A few years back, I did an undergrad double major in math and physics, and afterwards went to a top-tier university to work on a physics Ph.D. Around about my third year of the Ph.D., I started to feel like my research was not really going anywhere, and I had serious thoughts of dropping out. I sought out advice though, and the word I got was always "Everybody feels that way in their third year. Stick it out and it will get better."

Unfortunately, it did not get better. I'm now in my sixth year of the Ph.D., and in all the time I've been here, my entire research group has only published one paper. It may take another year or two before I get to be lead author on a paper, and even then, I don't think the paper will be very good. Moreover, I have little desire to do this work for the rest of my life. And so I am again thinking seriously about what alternative options I have.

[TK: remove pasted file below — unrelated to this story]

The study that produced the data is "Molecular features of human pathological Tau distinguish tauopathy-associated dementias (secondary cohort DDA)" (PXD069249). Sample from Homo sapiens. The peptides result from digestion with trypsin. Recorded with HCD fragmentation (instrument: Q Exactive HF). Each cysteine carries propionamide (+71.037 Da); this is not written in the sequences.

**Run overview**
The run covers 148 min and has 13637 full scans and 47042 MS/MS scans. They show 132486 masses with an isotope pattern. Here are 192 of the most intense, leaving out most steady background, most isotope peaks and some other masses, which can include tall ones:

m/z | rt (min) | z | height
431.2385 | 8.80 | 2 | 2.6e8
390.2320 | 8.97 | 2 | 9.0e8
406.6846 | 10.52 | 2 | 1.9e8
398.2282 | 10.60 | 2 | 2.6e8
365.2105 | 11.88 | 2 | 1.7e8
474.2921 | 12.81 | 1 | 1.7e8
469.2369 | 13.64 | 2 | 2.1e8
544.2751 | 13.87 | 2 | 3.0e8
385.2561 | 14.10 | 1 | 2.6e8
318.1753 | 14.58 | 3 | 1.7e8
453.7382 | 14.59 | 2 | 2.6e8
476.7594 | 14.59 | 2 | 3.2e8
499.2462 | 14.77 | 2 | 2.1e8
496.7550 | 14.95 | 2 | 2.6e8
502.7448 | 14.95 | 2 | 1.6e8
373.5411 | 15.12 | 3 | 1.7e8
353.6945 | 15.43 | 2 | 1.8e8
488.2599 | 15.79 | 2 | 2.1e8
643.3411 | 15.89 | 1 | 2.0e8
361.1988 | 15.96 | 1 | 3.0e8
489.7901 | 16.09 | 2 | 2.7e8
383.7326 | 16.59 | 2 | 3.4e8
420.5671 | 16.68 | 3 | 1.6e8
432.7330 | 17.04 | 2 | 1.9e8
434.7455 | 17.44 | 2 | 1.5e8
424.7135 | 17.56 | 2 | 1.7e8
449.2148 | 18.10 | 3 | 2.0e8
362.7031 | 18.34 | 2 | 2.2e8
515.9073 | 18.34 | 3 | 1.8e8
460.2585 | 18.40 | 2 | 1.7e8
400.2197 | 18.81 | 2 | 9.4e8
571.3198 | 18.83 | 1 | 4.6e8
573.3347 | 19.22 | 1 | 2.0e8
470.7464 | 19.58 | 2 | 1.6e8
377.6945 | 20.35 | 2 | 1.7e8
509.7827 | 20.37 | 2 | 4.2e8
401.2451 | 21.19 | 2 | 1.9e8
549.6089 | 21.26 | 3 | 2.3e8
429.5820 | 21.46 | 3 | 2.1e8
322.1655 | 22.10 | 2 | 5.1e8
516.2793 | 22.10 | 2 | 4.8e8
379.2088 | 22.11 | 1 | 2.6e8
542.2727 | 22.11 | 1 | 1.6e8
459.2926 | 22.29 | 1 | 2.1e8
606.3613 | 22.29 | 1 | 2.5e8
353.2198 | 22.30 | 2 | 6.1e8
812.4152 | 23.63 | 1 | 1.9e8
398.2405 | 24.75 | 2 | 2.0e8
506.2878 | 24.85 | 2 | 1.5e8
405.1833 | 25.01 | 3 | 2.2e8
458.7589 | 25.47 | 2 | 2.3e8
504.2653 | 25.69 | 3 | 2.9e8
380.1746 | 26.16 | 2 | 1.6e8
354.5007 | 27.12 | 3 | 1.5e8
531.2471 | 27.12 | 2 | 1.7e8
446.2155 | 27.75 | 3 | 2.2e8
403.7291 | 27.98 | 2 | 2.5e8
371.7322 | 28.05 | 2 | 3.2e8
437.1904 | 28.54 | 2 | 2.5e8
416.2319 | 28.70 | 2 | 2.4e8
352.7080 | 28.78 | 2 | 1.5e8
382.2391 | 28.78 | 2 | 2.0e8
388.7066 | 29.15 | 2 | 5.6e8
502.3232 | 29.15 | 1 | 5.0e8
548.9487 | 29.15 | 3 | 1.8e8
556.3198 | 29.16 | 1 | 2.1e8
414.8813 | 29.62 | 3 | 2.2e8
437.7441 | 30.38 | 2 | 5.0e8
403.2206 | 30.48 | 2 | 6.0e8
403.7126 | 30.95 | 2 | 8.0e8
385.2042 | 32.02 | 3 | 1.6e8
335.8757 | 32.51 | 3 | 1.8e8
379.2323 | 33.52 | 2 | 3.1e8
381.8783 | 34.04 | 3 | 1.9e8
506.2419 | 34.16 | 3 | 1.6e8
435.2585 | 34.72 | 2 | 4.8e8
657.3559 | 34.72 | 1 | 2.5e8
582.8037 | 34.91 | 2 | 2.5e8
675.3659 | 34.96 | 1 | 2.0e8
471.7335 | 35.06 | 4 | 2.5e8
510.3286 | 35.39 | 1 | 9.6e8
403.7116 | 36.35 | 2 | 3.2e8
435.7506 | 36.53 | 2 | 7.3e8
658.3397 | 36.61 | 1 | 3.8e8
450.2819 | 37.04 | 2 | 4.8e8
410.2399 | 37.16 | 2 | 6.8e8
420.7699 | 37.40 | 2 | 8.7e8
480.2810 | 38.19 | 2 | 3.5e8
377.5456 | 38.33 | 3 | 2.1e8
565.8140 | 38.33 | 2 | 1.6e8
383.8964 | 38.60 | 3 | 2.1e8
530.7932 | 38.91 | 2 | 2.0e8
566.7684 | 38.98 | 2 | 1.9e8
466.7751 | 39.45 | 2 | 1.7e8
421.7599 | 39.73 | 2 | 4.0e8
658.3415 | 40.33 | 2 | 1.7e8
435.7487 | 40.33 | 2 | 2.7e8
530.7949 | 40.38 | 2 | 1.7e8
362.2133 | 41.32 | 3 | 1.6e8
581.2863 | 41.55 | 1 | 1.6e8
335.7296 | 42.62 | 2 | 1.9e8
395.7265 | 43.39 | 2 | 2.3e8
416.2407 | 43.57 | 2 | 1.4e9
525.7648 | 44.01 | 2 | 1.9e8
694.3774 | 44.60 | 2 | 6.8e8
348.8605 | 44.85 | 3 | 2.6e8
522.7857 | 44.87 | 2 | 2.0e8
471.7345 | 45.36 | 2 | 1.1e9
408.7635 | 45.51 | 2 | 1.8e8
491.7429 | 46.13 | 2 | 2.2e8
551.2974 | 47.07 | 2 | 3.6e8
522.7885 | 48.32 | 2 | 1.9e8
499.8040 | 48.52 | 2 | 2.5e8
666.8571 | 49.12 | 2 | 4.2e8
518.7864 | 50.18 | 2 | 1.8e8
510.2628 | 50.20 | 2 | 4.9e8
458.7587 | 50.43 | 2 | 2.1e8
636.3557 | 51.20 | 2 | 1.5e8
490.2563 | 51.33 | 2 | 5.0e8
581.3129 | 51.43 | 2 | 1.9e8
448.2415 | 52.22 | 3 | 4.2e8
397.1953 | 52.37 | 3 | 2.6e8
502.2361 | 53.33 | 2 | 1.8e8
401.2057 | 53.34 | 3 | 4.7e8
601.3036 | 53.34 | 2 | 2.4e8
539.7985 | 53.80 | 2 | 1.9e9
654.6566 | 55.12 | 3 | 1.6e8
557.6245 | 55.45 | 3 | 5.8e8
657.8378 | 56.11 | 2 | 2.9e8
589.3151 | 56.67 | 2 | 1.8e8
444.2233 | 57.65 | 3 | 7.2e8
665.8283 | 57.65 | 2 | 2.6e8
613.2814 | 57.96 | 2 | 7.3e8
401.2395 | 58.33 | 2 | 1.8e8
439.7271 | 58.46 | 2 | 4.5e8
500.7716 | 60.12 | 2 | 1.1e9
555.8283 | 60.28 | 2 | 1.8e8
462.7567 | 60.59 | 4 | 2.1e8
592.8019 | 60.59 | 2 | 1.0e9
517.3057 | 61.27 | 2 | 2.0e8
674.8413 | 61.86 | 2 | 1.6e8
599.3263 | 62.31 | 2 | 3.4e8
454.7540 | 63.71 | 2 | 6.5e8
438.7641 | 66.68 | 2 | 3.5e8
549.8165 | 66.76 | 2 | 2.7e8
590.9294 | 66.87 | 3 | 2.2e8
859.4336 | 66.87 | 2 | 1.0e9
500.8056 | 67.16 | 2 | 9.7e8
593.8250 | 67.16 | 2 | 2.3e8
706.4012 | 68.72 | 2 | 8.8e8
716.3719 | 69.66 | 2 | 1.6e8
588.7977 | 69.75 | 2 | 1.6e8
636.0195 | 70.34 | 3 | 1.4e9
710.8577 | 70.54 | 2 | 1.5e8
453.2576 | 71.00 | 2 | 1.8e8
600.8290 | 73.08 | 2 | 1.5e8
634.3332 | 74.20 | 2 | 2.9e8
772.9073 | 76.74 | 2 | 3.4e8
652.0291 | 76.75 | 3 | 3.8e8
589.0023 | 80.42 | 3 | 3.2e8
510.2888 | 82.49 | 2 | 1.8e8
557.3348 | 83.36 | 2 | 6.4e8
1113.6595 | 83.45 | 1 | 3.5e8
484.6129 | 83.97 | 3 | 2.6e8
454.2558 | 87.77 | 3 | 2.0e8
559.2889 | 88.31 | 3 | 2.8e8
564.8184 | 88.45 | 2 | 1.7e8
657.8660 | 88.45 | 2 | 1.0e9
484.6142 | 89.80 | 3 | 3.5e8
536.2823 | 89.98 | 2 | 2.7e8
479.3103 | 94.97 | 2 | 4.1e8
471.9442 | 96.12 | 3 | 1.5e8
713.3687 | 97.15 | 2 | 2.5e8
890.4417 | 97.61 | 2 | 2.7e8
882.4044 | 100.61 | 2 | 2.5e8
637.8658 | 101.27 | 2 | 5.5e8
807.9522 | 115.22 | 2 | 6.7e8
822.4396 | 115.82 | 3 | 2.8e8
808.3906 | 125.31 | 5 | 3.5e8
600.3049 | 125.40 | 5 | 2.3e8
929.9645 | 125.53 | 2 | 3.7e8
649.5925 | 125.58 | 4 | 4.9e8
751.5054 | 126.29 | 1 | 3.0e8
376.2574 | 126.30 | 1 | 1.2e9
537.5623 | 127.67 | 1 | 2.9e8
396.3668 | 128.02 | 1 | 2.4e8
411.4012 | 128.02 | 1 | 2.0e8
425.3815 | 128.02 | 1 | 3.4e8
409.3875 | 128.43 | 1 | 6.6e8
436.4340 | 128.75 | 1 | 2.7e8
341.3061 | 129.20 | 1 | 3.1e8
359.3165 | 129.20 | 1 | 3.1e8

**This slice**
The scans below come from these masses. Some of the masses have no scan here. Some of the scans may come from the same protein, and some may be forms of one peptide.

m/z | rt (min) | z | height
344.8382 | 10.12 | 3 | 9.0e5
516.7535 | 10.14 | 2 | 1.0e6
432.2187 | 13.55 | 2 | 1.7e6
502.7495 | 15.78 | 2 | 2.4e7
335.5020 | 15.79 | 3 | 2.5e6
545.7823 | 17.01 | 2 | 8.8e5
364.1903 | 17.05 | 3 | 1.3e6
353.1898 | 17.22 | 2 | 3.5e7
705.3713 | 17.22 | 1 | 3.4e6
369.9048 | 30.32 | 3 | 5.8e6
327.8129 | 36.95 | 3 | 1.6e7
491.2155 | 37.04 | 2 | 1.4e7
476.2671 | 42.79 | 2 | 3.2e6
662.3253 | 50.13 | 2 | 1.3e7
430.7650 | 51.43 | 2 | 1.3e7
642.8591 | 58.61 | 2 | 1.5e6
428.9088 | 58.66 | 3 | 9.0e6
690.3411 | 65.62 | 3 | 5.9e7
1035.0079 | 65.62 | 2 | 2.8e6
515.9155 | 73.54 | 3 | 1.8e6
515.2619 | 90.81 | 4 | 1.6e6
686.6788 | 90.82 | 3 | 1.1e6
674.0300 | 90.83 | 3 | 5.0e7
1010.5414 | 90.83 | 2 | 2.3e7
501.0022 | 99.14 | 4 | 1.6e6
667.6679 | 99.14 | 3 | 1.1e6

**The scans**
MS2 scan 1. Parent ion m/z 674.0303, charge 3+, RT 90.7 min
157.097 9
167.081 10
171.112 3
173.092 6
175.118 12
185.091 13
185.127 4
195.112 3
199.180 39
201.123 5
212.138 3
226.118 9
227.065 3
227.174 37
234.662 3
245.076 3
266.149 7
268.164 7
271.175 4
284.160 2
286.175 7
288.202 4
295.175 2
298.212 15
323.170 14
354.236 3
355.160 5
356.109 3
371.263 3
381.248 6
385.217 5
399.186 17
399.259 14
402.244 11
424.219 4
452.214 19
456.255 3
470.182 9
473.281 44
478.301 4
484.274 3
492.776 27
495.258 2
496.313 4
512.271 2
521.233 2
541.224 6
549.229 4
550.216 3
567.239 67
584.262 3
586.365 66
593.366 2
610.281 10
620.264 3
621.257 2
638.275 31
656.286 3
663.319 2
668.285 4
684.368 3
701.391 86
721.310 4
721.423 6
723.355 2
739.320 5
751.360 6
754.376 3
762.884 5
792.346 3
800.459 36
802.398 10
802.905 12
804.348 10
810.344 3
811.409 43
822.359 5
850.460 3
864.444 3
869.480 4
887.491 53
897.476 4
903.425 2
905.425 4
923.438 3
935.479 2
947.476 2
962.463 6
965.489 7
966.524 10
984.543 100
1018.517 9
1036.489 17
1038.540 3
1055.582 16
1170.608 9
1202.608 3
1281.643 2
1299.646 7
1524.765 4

While I've published no physics papers in my time at grad school, I did publish two small notes of original research in Amer. Math. Monthly on my own, and even though they're not terribly consequential papers, I'm happier about them than about my "official" research. I enjoy math research, but I don't think I know enough to do it professionally (my physics research is not something like gauge theory that is of direct interest to mathematicians). I've been considering dropping my current program and starting over in a math Ph.D. program, but it's not clear to me whether this is a viable option.

So my questions are whether good math Ph.D. programs would be willing to take a person like myself? How damaging to my credibility as a researcher would it be to drop out of a Ph.D. program? Should I even mention that I was once a physics Ph.D. student, or just leave a big blank spot in my resume for those years? And finally, if this course of action is realistic, how should I go about getting recommendations (I would not expect my advisor to be very happy if I dropped out, and I have no real connections in the math community at this point)?

Obviously, I'm not going to do this without careful consideration of many factors, but I wanted to solicit the view of people in math academia on whether I'm being at all reasonable, or if I'm just a crank.